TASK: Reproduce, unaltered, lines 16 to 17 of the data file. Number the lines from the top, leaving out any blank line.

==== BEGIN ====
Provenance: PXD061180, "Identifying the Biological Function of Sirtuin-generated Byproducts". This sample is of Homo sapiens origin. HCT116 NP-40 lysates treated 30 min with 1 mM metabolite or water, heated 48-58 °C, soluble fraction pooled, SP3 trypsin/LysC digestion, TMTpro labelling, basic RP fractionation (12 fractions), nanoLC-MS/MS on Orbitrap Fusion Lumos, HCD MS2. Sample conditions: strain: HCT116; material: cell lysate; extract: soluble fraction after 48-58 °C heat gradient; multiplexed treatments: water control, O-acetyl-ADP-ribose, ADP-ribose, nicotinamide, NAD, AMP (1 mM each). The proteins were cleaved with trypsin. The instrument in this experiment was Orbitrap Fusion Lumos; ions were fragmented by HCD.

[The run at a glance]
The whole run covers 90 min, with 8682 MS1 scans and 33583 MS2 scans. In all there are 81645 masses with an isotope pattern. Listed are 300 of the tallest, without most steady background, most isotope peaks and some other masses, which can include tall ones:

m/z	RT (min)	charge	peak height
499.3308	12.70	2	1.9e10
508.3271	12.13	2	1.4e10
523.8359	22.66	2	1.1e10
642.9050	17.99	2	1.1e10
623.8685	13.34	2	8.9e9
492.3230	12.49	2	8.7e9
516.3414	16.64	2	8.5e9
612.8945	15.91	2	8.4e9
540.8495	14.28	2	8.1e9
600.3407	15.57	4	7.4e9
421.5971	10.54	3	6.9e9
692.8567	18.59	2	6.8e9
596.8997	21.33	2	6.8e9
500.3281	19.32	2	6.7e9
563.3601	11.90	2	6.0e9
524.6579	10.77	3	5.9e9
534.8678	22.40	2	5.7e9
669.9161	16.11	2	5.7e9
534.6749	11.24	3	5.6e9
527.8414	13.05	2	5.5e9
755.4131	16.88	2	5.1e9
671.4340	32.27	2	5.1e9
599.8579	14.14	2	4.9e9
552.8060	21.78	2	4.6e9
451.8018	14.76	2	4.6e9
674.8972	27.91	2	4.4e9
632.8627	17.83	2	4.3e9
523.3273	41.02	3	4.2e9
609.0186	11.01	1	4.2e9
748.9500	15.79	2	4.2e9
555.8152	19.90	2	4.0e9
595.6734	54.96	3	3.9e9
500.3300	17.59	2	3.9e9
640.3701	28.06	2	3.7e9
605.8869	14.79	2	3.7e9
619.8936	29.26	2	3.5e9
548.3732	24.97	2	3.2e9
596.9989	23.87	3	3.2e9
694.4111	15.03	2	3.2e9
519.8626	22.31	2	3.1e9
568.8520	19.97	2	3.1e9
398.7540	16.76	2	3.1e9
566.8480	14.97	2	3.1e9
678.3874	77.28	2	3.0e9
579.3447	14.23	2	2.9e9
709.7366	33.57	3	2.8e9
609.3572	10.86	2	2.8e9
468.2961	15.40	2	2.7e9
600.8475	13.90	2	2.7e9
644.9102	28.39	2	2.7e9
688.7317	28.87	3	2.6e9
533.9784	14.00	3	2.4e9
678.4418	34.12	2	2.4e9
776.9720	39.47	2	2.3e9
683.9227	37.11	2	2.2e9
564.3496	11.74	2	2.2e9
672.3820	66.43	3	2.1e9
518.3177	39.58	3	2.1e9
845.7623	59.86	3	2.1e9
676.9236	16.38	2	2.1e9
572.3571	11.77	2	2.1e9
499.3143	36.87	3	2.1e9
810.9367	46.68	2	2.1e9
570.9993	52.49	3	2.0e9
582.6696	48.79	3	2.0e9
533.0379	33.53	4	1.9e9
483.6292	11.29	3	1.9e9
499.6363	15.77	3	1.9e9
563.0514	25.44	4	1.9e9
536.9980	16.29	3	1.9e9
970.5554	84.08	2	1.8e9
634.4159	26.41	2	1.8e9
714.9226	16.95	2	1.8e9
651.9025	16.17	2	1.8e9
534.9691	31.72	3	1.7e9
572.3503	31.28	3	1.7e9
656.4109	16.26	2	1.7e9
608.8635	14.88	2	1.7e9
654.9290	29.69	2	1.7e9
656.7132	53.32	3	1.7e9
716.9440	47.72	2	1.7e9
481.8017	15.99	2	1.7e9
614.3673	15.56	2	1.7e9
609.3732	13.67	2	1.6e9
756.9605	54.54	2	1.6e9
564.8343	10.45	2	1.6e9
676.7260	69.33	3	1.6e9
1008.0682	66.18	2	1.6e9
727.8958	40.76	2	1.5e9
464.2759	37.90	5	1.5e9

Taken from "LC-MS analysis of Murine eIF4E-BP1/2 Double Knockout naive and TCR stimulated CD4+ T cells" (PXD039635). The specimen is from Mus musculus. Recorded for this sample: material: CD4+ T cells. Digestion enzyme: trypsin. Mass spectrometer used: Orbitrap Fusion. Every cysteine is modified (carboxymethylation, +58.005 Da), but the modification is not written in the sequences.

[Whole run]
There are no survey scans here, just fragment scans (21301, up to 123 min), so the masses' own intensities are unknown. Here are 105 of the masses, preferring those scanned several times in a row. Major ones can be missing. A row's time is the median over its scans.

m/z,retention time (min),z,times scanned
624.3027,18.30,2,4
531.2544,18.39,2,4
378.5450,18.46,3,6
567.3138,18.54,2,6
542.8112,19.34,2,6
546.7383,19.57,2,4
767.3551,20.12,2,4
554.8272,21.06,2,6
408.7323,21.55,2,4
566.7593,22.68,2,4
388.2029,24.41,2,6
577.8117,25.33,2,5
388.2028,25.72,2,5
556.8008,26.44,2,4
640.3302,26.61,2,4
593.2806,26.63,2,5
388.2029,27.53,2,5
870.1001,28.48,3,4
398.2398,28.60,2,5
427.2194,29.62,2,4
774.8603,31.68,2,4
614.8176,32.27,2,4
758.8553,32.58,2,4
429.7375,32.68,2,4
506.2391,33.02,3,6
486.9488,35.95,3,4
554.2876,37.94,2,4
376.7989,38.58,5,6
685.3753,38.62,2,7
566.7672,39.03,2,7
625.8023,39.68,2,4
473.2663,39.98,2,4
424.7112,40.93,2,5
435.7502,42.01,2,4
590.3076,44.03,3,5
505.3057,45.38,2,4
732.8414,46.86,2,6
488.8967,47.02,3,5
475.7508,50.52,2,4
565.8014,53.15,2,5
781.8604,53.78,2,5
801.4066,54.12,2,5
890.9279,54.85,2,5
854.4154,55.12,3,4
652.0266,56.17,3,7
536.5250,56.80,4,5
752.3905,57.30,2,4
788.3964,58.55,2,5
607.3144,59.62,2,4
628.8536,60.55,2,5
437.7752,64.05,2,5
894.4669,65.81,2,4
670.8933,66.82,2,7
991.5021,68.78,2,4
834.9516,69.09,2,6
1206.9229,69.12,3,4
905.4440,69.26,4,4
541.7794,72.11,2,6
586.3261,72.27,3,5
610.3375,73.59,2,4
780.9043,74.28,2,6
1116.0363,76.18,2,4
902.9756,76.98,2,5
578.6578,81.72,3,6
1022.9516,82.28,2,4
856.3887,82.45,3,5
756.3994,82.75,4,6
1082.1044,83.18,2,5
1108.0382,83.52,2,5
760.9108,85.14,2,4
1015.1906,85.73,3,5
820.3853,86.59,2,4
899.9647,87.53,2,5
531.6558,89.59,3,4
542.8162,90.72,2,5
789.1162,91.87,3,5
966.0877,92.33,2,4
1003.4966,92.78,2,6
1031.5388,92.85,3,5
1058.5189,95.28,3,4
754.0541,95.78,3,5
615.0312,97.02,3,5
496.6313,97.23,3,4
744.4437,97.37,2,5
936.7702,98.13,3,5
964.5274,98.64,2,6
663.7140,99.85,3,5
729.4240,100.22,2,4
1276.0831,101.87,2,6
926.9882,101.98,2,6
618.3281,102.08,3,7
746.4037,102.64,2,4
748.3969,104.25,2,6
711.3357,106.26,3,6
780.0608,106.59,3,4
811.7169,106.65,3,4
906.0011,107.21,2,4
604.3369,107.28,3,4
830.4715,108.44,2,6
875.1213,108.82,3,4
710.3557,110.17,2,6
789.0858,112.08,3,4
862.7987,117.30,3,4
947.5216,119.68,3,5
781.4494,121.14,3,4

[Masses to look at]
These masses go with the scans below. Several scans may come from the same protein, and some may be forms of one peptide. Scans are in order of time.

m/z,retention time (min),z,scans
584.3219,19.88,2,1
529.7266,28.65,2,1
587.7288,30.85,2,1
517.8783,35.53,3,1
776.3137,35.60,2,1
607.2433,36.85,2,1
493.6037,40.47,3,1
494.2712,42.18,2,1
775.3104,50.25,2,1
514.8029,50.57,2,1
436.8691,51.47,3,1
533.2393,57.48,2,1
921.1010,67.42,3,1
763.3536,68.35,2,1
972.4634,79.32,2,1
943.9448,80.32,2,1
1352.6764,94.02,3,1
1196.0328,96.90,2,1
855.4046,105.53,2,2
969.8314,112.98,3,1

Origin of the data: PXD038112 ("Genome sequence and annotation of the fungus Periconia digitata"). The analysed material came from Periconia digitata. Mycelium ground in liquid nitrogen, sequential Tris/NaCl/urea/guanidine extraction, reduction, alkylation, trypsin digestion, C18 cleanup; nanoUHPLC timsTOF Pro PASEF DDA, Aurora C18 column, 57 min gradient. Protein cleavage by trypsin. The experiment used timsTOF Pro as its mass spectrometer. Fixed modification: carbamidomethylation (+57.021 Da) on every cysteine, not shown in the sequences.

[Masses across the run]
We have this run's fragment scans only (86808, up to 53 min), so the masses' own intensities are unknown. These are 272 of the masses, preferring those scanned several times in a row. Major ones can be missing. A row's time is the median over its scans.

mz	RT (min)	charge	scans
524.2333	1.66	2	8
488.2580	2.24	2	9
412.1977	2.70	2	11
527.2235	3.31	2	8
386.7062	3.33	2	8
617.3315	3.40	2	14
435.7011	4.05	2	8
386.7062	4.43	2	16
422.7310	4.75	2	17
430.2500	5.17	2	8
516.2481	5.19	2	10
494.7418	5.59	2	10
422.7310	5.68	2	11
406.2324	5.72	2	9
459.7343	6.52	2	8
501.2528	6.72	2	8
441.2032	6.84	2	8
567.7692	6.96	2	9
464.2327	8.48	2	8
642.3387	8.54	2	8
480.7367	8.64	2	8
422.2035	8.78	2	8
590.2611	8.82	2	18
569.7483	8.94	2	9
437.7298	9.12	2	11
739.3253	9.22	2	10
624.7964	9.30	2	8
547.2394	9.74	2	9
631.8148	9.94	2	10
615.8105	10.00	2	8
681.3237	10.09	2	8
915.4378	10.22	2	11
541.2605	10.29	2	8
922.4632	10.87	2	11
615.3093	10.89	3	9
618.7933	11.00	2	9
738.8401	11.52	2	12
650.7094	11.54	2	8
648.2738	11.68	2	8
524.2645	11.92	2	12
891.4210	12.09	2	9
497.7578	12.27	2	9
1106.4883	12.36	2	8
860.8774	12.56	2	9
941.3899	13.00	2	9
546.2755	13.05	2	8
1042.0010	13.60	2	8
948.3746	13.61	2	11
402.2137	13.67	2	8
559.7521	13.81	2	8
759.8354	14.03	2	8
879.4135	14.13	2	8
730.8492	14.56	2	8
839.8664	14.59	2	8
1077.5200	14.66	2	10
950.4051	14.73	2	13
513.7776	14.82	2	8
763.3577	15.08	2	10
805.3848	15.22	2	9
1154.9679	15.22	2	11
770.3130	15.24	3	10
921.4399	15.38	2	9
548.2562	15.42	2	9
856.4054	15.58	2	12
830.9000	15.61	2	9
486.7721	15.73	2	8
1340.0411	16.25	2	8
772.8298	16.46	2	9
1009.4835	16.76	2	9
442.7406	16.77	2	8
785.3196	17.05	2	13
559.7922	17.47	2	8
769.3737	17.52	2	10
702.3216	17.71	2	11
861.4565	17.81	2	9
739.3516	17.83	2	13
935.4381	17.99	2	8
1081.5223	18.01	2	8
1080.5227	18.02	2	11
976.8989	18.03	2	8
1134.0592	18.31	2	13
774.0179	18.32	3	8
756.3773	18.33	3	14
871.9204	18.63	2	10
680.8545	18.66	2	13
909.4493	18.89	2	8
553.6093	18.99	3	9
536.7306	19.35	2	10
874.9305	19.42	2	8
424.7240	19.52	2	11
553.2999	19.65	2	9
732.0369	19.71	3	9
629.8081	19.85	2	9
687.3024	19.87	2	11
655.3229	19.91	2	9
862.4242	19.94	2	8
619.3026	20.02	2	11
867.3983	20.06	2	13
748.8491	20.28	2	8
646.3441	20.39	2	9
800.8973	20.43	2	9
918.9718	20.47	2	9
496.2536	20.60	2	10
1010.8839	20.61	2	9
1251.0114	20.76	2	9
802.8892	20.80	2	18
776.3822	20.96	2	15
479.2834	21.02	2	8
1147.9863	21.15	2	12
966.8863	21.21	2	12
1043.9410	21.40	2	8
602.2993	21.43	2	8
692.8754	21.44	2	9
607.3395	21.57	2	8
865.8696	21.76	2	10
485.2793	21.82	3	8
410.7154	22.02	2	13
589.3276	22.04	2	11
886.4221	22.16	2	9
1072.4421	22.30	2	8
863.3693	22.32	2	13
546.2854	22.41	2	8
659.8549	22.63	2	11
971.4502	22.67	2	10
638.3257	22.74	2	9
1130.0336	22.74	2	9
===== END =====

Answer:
692.8567	18.59	2	6.8e9
596.8997	21.33	2	6.8e9